Scientists Discover Key Ocean Current Blocked By Seasonal Monsoons

Source: Phys.org/Esprit Smith/NASA

Photo: NASA/Unsplash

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Our oceans and the complex “conveyer belt” system of currents that connects them play an important role in regulating global climate. The oceans store heat from the Sun, and ocean currents transport that heat from the tropics to the poles. They release the heat and moisture into the air, which moderates climate nearby. But what happens if part of that conveyer belt jams?

It’s not a theoretical question. Scientists have observed that a major ocean current called the Indonesia Throughflow, which provides the only tropical connection between the Pacific and Indian oceans, slows dramatically near the surface during the Northwest Asia —usually December through March. And a team of scientists, led by Tong Lee of NASA’s Jet Propulsion Laboratory in Pasadena, California, has figured out why.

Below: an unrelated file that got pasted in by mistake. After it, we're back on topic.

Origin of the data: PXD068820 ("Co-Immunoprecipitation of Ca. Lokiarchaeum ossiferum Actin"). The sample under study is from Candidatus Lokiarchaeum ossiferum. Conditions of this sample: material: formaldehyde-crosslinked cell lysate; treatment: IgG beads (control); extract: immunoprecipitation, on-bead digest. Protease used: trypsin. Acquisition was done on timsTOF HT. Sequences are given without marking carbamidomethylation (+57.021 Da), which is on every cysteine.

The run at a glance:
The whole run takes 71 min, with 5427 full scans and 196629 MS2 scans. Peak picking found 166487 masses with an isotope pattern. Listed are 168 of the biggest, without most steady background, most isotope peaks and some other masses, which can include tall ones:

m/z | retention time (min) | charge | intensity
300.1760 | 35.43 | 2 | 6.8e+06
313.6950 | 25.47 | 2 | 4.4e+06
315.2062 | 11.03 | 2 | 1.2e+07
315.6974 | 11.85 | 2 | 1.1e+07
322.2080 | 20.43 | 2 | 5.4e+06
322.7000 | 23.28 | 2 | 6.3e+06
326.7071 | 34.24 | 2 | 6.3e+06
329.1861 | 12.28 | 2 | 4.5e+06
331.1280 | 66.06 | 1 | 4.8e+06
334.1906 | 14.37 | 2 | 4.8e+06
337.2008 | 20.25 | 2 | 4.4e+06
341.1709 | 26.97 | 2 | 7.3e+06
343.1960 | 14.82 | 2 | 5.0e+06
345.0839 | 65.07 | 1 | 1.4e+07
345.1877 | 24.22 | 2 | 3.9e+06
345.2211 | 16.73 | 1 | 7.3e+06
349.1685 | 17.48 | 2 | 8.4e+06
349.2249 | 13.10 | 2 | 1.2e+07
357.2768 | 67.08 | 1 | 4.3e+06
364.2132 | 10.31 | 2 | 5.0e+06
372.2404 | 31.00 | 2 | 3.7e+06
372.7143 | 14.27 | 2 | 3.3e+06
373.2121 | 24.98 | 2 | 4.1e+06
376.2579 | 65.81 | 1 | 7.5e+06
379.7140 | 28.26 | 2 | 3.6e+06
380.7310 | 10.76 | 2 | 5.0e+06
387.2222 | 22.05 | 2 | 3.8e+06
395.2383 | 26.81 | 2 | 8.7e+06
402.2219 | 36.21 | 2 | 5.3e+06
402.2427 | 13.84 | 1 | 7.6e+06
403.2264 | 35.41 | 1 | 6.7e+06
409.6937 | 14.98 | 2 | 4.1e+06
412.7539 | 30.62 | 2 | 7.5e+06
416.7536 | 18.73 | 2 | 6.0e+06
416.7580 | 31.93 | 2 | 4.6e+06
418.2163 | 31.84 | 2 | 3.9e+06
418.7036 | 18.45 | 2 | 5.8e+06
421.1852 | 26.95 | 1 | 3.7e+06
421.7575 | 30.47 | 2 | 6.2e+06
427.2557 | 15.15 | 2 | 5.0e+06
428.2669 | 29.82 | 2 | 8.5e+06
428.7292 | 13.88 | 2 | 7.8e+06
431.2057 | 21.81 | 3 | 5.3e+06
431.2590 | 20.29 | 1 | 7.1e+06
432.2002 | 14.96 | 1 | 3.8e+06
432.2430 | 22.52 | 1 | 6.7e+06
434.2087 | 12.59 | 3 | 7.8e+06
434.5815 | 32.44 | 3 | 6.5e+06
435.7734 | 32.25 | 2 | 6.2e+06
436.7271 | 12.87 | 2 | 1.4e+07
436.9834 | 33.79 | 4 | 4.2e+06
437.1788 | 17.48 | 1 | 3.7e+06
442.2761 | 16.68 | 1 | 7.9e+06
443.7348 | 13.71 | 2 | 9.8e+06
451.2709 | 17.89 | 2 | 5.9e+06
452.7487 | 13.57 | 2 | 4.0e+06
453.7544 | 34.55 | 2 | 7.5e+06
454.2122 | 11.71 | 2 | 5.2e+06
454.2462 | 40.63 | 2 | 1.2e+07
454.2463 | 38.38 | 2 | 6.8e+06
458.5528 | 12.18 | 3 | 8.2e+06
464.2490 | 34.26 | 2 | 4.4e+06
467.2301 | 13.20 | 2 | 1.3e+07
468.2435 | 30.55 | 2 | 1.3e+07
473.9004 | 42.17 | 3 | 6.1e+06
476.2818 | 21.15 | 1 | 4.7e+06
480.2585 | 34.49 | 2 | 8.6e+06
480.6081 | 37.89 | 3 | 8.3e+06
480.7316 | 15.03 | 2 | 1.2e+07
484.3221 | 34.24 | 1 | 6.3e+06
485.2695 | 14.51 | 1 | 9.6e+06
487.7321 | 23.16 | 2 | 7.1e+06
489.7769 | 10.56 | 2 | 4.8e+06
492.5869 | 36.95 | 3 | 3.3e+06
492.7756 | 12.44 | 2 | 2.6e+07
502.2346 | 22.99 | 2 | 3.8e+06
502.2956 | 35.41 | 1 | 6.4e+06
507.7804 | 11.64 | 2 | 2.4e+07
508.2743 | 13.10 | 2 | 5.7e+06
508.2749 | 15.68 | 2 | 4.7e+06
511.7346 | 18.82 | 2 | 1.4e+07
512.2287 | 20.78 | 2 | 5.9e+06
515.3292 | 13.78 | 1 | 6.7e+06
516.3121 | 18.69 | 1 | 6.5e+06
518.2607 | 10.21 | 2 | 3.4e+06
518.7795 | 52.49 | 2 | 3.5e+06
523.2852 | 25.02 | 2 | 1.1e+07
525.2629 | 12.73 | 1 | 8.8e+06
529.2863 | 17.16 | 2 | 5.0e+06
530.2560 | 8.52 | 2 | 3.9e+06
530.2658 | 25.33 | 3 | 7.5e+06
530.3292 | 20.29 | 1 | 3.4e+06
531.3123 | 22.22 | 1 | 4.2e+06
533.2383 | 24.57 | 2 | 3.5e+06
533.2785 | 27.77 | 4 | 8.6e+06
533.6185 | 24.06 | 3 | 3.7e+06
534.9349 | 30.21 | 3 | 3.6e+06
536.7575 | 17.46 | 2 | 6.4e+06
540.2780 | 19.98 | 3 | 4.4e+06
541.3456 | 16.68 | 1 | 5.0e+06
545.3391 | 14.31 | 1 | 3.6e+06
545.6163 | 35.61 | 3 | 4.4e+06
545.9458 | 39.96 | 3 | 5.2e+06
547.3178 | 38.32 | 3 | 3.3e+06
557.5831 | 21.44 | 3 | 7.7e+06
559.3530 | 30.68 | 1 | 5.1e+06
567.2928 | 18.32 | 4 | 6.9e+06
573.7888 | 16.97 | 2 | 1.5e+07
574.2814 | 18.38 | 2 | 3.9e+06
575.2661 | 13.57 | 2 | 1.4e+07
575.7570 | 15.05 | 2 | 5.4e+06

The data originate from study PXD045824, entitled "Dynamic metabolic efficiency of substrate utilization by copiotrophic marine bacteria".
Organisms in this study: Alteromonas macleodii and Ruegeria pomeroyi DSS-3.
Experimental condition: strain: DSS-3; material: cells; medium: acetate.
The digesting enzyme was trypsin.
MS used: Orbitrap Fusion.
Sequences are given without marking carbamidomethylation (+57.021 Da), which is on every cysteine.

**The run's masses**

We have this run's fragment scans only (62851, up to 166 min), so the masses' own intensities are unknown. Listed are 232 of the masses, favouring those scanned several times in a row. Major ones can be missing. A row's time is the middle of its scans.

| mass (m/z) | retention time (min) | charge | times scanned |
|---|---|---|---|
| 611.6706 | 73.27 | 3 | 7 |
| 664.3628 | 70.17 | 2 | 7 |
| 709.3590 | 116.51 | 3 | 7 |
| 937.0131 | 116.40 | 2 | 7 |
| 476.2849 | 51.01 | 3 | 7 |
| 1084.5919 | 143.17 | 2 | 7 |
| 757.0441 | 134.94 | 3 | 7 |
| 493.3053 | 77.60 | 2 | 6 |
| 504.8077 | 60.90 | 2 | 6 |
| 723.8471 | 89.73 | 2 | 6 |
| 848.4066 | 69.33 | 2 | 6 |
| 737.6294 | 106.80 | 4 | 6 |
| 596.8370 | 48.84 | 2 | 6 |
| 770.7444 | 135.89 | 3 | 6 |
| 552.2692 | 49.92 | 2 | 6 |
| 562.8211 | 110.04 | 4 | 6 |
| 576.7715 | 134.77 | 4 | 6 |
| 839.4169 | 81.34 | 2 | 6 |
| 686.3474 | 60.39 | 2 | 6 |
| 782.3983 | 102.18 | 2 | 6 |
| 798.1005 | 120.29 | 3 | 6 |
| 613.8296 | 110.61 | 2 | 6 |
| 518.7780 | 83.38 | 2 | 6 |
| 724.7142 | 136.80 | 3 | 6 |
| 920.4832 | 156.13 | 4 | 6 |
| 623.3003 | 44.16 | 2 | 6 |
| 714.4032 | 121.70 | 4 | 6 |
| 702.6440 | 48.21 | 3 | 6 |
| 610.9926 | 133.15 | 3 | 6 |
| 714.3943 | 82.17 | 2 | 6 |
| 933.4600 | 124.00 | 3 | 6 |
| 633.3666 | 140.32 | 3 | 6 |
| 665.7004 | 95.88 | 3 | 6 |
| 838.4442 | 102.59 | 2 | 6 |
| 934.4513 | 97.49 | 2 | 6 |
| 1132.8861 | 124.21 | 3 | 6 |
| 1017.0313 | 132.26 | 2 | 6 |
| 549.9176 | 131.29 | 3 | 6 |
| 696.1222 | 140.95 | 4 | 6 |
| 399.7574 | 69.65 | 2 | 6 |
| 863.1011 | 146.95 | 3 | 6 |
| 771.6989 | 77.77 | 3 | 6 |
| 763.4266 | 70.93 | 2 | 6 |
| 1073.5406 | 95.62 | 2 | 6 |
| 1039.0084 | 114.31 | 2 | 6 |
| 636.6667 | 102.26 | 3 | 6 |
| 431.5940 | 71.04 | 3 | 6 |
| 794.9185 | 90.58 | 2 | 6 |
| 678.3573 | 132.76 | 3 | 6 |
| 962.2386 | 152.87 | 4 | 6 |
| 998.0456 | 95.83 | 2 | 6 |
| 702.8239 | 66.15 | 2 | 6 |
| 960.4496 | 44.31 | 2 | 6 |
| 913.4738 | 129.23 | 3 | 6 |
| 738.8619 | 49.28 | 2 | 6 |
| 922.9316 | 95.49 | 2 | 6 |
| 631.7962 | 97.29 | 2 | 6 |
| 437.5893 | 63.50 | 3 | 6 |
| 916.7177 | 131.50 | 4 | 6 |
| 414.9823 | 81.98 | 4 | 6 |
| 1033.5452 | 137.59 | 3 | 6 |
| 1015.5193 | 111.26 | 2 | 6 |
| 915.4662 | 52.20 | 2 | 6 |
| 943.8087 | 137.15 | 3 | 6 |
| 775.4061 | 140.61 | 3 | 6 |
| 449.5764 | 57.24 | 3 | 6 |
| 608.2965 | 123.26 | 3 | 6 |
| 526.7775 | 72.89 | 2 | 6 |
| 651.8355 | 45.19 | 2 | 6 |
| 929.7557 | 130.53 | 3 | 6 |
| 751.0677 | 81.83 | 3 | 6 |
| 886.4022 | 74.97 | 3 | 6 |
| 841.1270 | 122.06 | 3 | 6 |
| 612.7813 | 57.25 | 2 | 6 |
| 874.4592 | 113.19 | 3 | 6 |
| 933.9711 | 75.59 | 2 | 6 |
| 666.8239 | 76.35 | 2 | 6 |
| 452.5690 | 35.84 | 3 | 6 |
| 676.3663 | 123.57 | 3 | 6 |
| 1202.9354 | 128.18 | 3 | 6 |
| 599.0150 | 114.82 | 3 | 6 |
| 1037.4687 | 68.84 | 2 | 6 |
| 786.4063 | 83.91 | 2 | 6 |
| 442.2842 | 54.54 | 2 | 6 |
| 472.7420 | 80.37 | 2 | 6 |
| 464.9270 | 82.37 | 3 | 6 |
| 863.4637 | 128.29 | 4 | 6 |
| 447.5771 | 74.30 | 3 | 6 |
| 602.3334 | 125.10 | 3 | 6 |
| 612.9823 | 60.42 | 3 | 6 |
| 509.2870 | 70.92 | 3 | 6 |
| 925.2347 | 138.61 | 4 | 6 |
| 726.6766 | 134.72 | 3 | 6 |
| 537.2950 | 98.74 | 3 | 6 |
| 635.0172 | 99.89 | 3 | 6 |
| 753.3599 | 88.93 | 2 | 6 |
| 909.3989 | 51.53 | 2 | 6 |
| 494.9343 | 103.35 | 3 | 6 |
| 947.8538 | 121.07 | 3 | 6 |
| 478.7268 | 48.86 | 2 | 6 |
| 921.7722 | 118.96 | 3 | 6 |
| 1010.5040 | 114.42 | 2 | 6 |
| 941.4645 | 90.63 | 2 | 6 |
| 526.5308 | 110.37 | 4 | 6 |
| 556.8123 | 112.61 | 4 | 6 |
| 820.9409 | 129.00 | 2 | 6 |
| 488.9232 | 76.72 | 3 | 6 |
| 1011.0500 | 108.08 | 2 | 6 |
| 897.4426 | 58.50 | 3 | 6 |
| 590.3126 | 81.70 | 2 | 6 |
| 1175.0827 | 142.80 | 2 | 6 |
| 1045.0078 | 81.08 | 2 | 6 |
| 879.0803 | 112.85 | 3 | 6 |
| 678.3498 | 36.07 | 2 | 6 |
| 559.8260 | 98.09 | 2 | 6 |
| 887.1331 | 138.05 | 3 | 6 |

“We have found that this current, which is a very important element of the global ocean current system, is significantly affected by local precipitation,” Lee said. “It is fairly common knowledge that winds drive ocean currents. In this case, however, the precipitation is actually a dominant factor during the monsoon season.”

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Photo: NASA/Unsplash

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